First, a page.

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Reported Massacres In Armenia -lt19150729
REPORTED MASSACRES IN ARMENIA
JULY 29, 1915
VISCOUNT BRYCE asked the Lord President of the Council whether his Majesty's Government had any information regarding the Massacres of the Christian inhabitants which were reported to have been committed by the Turks in the districts of Zeitum, Mush, Diarbekir, Bitlis, and elsewhere in the region inhabited by the Armenians; and regarding a reported wholesale deportation of the inhabitants of some districts into Central Asia Minor and the desert parts of Mesopotamia; and whether, if these reports were well-founded, there was in the opinion of the Government any step that could be taken to save what remained of the Christian population of Armenia.
The EARL of CROMER said there was, unfortunately, no doubt of the truth of the reports. The difficulty was to know what to do to give practical effect to the sympathy they felt.
The ARCHBISHOP of CANTERBURY said he had been in frequent communication with Christians in the territories on the Turkish and Persian frontiers and letters received during the last two months had given accounts of massacres and outrages perpetrated by the Turks in territory now occupied by Russia. There was a feeling among the people that nobody in Europe cared about them, but he hoped that something at least would be done to show the sympathy this country and the desire to ameliorate the condition of the inhabitants. The country was at the moment in the hands of the Russians and it would be well that the feeling of horror we entertain should be made known.
The MARQUESS of CREWE said he was grieved to say that the information in the possession of the Foreign Office, although not much more ample, was in accord with what the noble lord had given. Two months ago, in concert with the Governments of France and Russia representations were made in regard to outrages perpetrated up to that date, May 24, to the effect that members of the Ottoman Government and all who participated in or instigated the crimes would be held personally responsible Since then the crimes had increased in number, and if possible, in atrocity. Wholesale massacre and deportation had been carried out under the guise of necessity for evacuation of certain districts. It was also true that the crimes had not been challenged by German officials, whose presence and influence might have mitigated the sufferings of the people, but had been a cures to the people. There official had shown a cynical disregard of the country and its inhabitants. For obvious reasons no immediate steps could be taken for repression of outrages. Those who were found to be responsible either directly for the commission of crimes or for cruelty due to their inspiration--and all the more the higher and the more responsible the positions they held--should receive punishment accordingly. (Hear, hear.)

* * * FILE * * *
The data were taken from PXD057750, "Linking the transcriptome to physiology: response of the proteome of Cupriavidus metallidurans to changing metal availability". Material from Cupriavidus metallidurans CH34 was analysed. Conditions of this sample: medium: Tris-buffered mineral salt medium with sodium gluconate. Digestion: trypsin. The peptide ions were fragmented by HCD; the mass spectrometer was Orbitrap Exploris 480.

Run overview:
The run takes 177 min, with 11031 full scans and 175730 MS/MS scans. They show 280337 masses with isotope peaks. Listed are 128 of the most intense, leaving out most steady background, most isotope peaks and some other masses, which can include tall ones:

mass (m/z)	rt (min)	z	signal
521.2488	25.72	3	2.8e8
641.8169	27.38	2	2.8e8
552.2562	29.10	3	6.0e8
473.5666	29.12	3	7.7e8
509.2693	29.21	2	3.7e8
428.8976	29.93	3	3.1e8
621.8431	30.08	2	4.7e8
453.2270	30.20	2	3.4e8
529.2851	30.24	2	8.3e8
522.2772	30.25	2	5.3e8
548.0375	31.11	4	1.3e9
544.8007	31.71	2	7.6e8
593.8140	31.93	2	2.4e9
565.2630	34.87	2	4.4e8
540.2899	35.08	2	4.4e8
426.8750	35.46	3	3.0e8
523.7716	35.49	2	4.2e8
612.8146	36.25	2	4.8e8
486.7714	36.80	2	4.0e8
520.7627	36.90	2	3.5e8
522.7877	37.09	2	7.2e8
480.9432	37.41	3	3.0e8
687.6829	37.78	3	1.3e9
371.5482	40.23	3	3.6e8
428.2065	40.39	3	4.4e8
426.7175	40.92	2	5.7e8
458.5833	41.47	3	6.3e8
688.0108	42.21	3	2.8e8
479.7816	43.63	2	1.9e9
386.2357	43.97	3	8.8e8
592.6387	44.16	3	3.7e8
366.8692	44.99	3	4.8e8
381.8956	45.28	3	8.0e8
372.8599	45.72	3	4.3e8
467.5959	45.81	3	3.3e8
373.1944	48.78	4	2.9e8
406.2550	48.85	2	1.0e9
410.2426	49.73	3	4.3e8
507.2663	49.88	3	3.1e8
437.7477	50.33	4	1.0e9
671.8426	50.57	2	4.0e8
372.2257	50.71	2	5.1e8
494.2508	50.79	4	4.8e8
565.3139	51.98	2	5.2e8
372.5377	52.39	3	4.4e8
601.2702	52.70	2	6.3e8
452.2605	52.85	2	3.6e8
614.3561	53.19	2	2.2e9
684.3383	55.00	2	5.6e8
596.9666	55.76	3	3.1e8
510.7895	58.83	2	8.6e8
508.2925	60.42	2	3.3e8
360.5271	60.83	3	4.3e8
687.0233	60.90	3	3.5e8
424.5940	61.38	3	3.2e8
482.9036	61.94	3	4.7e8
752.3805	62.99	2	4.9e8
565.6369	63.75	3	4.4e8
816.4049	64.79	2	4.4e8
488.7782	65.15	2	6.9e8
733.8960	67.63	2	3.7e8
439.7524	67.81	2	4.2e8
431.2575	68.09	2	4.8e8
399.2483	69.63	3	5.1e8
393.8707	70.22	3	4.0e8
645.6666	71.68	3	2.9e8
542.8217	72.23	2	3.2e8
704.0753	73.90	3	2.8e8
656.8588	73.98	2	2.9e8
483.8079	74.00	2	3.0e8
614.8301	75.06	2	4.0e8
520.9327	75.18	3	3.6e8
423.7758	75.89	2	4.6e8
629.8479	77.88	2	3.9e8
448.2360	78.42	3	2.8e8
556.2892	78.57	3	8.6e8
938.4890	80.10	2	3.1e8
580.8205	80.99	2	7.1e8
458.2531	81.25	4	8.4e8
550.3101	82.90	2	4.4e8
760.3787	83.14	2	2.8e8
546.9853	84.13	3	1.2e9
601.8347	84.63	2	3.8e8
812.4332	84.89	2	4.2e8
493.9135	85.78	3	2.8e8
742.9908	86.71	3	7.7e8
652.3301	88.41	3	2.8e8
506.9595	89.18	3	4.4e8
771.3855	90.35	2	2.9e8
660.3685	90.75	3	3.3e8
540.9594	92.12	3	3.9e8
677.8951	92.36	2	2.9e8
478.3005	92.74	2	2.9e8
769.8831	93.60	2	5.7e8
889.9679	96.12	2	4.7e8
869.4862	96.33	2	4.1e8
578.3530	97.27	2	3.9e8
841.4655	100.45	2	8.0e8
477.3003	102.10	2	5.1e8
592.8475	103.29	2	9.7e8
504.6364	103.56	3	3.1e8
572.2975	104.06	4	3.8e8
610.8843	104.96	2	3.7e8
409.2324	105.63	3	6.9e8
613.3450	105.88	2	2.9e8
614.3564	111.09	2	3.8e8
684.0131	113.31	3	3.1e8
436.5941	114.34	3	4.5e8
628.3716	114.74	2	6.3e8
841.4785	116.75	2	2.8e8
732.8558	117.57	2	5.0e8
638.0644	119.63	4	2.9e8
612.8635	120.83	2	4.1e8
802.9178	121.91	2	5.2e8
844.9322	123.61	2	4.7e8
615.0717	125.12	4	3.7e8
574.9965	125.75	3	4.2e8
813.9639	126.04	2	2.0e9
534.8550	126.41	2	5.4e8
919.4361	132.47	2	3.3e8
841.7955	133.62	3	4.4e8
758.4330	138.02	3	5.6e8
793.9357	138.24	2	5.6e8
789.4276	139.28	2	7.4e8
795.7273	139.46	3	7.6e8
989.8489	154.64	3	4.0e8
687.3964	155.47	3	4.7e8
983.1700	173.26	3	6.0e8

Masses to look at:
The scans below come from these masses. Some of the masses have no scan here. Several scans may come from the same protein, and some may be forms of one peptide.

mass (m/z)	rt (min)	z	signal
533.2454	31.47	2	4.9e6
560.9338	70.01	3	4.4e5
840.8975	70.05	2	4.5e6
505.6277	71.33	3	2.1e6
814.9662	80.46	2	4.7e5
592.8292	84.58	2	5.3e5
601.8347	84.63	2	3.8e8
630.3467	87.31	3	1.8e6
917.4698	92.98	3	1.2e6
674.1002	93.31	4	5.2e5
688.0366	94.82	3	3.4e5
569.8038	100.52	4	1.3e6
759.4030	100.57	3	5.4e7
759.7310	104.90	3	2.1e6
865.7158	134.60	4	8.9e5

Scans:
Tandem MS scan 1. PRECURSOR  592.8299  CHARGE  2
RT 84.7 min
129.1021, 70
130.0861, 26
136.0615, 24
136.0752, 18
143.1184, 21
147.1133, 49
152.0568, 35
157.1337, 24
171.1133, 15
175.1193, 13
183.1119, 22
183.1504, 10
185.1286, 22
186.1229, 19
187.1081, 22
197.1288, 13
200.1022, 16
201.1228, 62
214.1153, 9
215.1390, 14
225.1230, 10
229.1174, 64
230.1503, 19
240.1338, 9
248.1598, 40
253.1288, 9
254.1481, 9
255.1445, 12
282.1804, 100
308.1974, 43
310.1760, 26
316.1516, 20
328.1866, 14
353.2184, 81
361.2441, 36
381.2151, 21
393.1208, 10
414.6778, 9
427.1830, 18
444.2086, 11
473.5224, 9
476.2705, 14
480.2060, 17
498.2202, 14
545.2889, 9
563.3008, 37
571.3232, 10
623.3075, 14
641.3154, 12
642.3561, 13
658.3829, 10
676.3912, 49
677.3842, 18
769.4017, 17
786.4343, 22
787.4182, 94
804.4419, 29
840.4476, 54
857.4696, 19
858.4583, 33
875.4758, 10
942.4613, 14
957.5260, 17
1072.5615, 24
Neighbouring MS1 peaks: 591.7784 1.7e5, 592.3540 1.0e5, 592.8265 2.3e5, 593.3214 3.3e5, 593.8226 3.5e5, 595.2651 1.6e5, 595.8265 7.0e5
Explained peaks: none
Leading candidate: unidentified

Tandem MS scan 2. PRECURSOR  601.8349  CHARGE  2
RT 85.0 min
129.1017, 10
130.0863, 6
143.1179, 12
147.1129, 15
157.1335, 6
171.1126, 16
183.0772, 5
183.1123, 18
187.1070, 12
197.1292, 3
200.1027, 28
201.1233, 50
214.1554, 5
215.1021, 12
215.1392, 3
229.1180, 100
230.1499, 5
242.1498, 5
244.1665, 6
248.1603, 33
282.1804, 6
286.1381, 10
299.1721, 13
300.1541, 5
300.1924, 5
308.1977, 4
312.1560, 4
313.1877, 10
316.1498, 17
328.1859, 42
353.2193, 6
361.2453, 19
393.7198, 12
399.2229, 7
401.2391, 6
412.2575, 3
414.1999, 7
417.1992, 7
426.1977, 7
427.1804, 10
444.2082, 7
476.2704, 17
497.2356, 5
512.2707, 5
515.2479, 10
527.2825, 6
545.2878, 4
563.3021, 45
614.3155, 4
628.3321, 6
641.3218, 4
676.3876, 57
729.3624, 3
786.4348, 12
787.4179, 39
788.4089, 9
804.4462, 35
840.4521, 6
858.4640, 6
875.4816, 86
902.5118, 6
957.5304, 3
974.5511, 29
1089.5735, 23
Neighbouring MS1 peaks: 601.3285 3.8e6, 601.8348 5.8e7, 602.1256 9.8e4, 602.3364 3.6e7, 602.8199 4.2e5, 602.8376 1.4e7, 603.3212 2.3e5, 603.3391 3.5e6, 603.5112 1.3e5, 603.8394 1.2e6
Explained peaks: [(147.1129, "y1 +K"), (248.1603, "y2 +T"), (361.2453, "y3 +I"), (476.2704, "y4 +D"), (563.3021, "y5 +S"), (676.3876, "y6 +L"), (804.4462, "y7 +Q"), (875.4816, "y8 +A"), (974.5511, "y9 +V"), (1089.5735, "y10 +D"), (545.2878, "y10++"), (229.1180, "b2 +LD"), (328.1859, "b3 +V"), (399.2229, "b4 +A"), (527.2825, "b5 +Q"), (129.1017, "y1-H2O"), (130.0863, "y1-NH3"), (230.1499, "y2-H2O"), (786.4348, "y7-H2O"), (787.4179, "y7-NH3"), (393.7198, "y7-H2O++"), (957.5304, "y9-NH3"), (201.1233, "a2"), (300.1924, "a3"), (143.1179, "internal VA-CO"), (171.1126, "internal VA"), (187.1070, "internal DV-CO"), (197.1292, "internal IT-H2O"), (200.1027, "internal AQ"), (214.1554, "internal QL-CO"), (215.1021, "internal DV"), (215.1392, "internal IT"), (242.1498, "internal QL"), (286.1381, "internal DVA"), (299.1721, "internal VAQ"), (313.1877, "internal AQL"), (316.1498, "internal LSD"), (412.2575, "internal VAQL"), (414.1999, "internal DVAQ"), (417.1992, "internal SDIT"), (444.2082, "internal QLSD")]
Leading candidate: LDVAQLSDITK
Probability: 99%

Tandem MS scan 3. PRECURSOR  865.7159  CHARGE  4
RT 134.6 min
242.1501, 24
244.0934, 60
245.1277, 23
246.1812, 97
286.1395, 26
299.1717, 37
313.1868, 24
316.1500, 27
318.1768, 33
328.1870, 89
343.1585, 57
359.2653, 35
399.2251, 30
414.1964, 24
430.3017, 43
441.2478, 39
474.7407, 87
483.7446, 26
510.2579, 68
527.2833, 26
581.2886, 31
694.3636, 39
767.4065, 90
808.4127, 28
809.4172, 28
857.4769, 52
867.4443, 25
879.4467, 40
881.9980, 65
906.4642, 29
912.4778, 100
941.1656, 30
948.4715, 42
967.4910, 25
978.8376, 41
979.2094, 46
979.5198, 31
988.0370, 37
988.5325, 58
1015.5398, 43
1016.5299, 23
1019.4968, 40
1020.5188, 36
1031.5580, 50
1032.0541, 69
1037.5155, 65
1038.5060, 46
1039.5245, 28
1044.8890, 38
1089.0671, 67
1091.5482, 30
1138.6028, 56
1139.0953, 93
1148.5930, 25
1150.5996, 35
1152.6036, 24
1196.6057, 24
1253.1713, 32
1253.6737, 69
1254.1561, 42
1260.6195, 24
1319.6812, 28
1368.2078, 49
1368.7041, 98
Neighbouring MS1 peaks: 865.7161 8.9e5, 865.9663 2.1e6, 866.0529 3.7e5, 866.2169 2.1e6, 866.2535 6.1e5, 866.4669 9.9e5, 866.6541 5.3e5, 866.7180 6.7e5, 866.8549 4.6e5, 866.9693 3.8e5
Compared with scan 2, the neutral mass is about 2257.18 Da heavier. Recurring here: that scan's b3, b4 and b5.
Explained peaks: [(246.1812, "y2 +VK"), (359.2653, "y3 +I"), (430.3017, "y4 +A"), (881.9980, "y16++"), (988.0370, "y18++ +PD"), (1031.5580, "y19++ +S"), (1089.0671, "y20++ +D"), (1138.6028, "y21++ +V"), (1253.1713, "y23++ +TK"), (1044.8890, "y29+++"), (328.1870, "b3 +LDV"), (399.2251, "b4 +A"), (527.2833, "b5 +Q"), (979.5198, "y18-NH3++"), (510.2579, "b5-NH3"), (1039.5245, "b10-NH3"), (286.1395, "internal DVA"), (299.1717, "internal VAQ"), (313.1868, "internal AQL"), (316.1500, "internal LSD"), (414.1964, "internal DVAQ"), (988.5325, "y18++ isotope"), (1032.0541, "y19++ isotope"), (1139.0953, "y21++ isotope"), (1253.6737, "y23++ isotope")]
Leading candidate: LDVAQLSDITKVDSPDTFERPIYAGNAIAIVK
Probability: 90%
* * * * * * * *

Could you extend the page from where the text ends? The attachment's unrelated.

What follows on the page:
Rising again, the MARQUESS of CREWE stated that the House would meet at 3 o'clock to-morrow, and that there would be Royal Commission at half-past 3.
The House rests at a quarter to 7 o'clock.
A hard copy of this article or hundreds of others from the time of the Armenian Genocide can be found in The Armenian Genocide: News Accounts From The American Press: 1915-1922